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João Magueijo


The story of a scientific speculation

Book review by Anthony Campbell. Copyright © Anthony Campbell (2004).

João Magueijo is a young physicist who has been bold enough to challenge one of the central dogmas of modern physics: the constancy of the speed of light, enshrined in Einstein's Special Theory of Relativity. In this exceptionally readable account he tells how he came to conceive of his radical idea and where it has led him in terms of his friendships and his career.

Magueijo's hypothesis is intended as an alternative to the theory of inflation, proposed by Alan Guth, which is supposed to explain the early expansion of the universe after the Big Bang. Guth's theory is widely accepted in the USA but British cosmologists are apparently less enthusiastic. Magueijo's idea is that light travelled faster in the early universe than it does today. This suggestion is so outrageously far outside the mainstream that when Magueijo mentioned it to other physicists he was generally met either with outright rejection or with embarrassment. He is therefore at pains to assure us that he is far from a crank; he is a bona fide member of the physics community, being currently a reader at Imperial College in London with a distinguished track record. The reason he favours his controversial idea is that it provides a good solution to some of the cosmological problems of the early universe. The underlying concepts needed to understand these questions are well described in the first part of the book.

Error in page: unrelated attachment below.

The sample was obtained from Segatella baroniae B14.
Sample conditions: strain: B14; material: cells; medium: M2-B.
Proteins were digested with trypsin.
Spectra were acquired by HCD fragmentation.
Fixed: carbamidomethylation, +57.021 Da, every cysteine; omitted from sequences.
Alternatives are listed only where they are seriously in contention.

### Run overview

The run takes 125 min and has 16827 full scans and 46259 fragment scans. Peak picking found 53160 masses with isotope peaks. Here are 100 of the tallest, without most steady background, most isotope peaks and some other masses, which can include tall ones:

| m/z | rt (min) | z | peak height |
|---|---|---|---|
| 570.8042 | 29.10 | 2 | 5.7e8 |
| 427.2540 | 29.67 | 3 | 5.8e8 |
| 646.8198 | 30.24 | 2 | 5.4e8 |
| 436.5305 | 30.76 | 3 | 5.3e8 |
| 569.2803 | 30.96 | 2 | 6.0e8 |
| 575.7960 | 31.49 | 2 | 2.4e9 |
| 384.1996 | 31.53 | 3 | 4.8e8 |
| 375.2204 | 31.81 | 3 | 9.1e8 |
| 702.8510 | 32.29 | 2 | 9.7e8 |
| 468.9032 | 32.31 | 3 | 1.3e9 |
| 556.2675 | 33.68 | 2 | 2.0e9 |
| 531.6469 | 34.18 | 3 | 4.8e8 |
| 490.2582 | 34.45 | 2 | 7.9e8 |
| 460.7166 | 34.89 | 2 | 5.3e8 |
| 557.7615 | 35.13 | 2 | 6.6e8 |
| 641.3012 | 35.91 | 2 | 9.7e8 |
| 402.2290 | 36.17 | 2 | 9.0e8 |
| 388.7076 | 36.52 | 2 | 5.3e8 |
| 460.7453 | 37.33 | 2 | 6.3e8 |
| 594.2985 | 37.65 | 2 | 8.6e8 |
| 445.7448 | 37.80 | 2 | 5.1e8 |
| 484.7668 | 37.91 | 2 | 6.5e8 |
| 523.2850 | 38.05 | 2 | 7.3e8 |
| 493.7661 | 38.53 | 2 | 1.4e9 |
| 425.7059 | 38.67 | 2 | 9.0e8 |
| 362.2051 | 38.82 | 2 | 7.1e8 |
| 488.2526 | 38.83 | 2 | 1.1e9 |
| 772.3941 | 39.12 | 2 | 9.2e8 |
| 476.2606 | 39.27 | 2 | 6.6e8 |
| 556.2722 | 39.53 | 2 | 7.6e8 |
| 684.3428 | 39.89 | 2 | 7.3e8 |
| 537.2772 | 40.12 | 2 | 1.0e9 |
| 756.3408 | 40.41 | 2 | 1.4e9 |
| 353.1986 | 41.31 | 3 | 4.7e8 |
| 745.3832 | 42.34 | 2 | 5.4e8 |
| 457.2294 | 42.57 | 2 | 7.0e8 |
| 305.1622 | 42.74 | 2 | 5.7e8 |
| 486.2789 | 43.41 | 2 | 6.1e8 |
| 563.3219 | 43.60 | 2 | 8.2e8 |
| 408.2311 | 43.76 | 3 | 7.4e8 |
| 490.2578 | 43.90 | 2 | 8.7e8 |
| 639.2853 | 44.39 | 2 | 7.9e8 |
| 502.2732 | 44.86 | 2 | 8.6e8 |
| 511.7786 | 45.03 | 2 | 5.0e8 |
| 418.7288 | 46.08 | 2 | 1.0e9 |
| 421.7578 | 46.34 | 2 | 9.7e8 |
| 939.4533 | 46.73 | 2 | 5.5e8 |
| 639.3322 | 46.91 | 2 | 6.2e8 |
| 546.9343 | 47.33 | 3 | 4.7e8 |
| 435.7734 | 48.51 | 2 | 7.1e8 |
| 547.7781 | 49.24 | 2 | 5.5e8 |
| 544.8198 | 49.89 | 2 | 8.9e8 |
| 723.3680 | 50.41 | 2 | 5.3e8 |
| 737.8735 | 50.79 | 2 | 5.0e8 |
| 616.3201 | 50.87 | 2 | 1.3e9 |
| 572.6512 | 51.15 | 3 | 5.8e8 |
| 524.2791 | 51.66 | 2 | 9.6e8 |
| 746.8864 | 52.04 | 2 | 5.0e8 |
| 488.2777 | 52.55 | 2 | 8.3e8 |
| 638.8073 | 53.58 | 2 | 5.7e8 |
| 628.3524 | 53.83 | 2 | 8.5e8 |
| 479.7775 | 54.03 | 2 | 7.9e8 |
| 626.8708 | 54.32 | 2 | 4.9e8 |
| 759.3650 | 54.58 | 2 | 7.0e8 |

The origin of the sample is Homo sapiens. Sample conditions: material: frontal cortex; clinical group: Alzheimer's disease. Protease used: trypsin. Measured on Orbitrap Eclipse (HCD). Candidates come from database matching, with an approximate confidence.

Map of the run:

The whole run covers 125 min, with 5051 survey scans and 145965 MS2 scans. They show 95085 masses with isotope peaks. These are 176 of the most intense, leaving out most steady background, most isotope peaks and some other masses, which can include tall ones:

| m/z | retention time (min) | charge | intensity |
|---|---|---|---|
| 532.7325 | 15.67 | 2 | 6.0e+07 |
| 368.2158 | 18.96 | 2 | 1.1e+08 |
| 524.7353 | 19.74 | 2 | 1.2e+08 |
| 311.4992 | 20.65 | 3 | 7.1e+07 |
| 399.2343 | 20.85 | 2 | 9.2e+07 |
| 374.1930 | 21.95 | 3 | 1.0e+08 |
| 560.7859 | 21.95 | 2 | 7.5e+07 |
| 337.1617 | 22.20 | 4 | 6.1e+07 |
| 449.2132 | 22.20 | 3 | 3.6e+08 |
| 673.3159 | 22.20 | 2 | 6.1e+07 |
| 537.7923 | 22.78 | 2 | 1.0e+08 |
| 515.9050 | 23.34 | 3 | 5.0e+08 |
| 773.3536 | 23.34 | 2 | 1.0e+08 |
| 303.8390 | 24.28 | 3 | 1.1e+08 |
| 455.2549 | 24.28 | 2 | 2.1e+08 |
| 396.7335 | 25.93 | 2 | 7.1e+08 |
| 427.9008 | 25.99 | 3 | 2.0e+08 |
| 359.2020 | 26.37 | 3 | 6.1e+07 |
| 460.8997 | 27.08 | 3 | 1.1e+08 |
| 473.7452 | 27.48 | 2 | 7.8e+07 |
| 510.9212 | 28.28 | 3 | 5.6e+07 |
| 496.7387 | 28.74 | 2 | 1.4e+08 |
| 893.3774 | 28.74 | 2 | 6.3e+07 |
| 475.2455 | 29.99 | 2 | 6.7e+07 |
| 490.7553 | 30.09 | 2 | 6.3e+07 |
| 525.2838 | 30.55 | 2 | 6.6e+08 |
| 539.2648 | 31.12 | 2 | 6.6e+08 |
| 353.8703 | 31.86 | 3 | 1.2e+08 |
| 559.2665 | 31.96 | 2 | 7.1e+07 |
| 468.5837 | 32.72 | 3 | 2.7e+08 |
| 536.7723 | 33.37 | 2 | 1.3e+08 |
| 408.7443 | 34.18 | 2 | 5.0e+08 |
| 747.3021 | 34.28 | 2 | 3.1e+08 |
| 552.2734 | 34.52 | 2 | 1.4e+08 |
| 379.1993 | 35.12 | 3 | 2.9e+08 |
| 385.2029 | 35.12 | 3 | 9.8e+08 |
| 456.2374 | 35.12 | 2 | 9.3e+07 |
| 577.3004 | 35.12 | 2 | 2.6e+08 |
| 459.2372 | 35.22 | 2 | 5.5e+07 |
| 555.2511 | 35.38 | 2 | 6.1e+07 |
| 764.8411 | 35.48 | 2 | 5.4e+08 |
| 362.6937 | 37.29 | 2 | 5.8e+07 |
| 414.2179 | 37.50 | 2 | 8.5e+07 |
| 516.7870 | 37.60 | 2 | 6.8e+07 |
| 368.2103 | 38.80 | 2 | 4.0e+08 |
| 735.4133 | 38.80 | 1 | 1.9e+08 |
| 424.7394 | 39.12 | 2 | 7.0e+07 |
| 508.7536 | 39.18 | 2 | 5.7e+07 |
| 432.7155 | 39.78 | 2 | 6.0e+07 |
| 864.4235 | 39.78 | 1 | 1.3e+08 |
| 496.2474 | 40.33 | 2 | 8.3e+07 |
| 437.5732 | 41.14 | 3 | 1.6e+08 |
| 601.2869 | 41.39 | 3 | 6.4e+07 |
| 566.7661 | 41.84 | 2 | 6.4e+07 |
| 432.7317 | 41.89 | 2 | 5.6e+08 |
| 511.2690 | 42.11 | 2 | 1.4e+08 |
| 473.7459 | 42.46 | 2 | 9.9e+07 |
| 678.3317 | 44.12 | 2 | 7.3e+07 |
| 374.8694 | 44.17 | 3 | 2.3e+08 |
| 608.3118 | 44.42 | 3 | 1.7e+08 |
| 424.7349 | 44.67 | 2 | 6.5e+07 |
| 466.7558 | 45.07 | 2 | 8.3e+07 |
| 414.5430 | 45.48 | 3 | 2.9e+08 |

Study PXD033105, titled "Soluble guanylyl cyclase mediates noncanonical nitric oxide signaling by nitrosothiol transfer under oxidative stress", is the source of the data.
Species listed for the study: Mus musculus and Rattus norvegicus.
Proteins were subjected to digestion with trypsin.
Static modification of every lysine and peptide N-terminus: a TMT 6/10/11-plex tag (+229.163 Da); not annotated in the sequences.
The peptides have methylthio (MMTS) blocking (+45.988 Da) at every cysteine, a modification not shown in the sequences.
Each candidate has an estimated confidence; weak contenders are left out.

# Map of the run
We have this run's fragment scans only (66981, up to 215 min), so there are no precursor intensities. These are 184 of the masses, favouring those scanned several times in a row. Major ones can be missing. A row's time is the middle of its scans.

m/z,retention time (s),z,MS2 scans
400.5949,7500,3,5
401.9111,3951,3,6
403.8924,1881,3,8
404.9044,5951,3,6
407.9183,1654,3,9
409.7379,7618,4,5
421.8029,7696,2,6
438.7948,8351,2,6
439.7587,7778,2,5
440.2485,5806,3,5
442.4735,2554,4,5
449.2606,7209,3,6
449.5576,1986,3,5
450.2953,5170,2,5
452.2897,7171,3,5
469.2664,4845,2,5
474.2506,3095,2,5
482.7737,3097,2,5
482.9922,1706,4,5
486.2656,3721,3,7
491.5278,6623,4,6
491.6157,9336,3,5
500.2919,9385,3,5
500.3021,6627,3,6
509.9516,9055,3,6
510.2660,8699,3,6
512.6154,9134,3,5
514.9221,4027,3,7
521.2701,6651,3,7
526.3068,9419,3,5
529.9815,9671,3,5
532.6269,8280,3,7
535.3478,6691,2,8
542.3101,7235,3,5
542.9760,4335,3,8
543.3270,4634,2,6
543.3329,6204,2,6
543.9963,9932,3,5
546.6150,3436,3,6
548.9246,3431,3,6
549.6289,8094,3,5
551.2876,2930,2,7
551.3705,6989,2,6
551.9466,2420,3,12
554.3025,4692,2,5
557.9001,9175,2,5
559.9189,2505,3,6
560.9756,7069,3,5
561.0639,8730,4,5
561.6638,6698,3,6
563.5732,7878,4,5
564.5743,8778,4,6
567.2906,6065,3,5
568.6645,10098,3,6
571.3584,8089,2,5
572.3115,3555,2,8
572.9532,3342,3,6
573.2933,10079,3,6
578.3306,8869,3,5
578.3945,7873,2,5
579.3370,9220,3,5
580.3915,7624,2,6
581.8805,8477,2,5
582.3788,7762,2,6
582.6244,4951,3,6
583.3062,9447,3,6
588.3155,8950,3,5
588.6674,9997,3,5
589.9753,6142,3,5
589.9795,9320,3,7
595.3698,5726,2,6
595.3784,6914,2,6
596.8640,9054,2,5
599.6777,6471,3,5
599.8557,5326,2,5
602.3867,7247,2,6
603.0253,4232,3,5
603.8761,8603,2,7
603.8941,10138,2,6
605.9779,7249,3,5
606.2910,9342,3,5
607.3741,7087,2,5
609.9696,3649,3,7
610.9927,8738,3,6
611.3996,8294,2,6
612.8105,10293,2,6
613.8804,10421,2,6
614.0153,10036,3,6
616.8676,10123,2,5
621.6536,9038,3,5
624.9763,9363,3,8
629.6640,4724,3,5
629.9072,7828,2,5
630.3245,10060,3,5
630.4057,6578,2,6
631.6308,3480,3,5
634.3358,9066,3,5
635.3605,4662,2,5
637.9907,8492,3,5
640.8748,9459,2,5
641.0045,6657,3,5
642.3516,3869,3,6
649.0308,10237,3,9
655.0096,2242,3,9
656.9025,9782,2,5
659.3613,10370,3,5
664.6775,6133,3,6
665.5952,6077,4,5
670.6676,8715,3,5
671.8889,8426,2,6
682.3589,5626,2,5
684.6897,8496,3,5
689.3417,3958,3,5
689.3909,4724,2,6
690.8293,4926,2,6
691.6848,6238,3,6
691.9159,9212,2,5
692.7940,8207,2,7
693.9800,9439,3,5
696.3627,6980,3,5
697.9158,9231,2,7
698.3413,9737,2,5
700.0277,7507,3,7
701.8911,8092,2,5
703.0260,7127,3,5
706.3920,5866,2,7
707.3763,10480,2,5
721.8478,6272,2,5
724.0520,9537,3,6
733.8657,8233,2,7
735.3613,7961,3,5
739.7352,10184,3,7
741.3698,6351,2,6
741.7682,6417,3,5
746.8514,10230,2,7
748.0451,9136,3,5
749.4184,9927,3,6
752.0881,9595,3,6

Whether Magueijo has any chance of being right is something that only specialists in cosmology are in a position to pronounce on, though he claims that his theory is increasingly gaining acceptance. Whatever the eventual outcome may be, however, the book is worth reading for the insight it gives into the scientific process considered as a human activity. This emerges in the largely narrative second part of the book. If anyone still believes that science is a cold dispassionate affair, remote from ordinary human concerns, Magueijo's account will show them their error. There is no shortage of emotional involvement here, as we learn not just what the theory means at an intellectual level but how its development has affected Magueijo's own career and that of his collaborators. As he puts it, "science is above all a rewarding human experience, perhaps the purest one on offer in a world less than perfect."

7 April 2004

%T Faster Than The Speed Of Light
%S The story of a scientific speculation
%A João Magueijo
%I Arrow Books
%C London
%D 2003
%G ISBN 0-099-42808-3
%P 275 pp
%K physics
%O paperback
Book Reviews | Titles | Authors | Subjects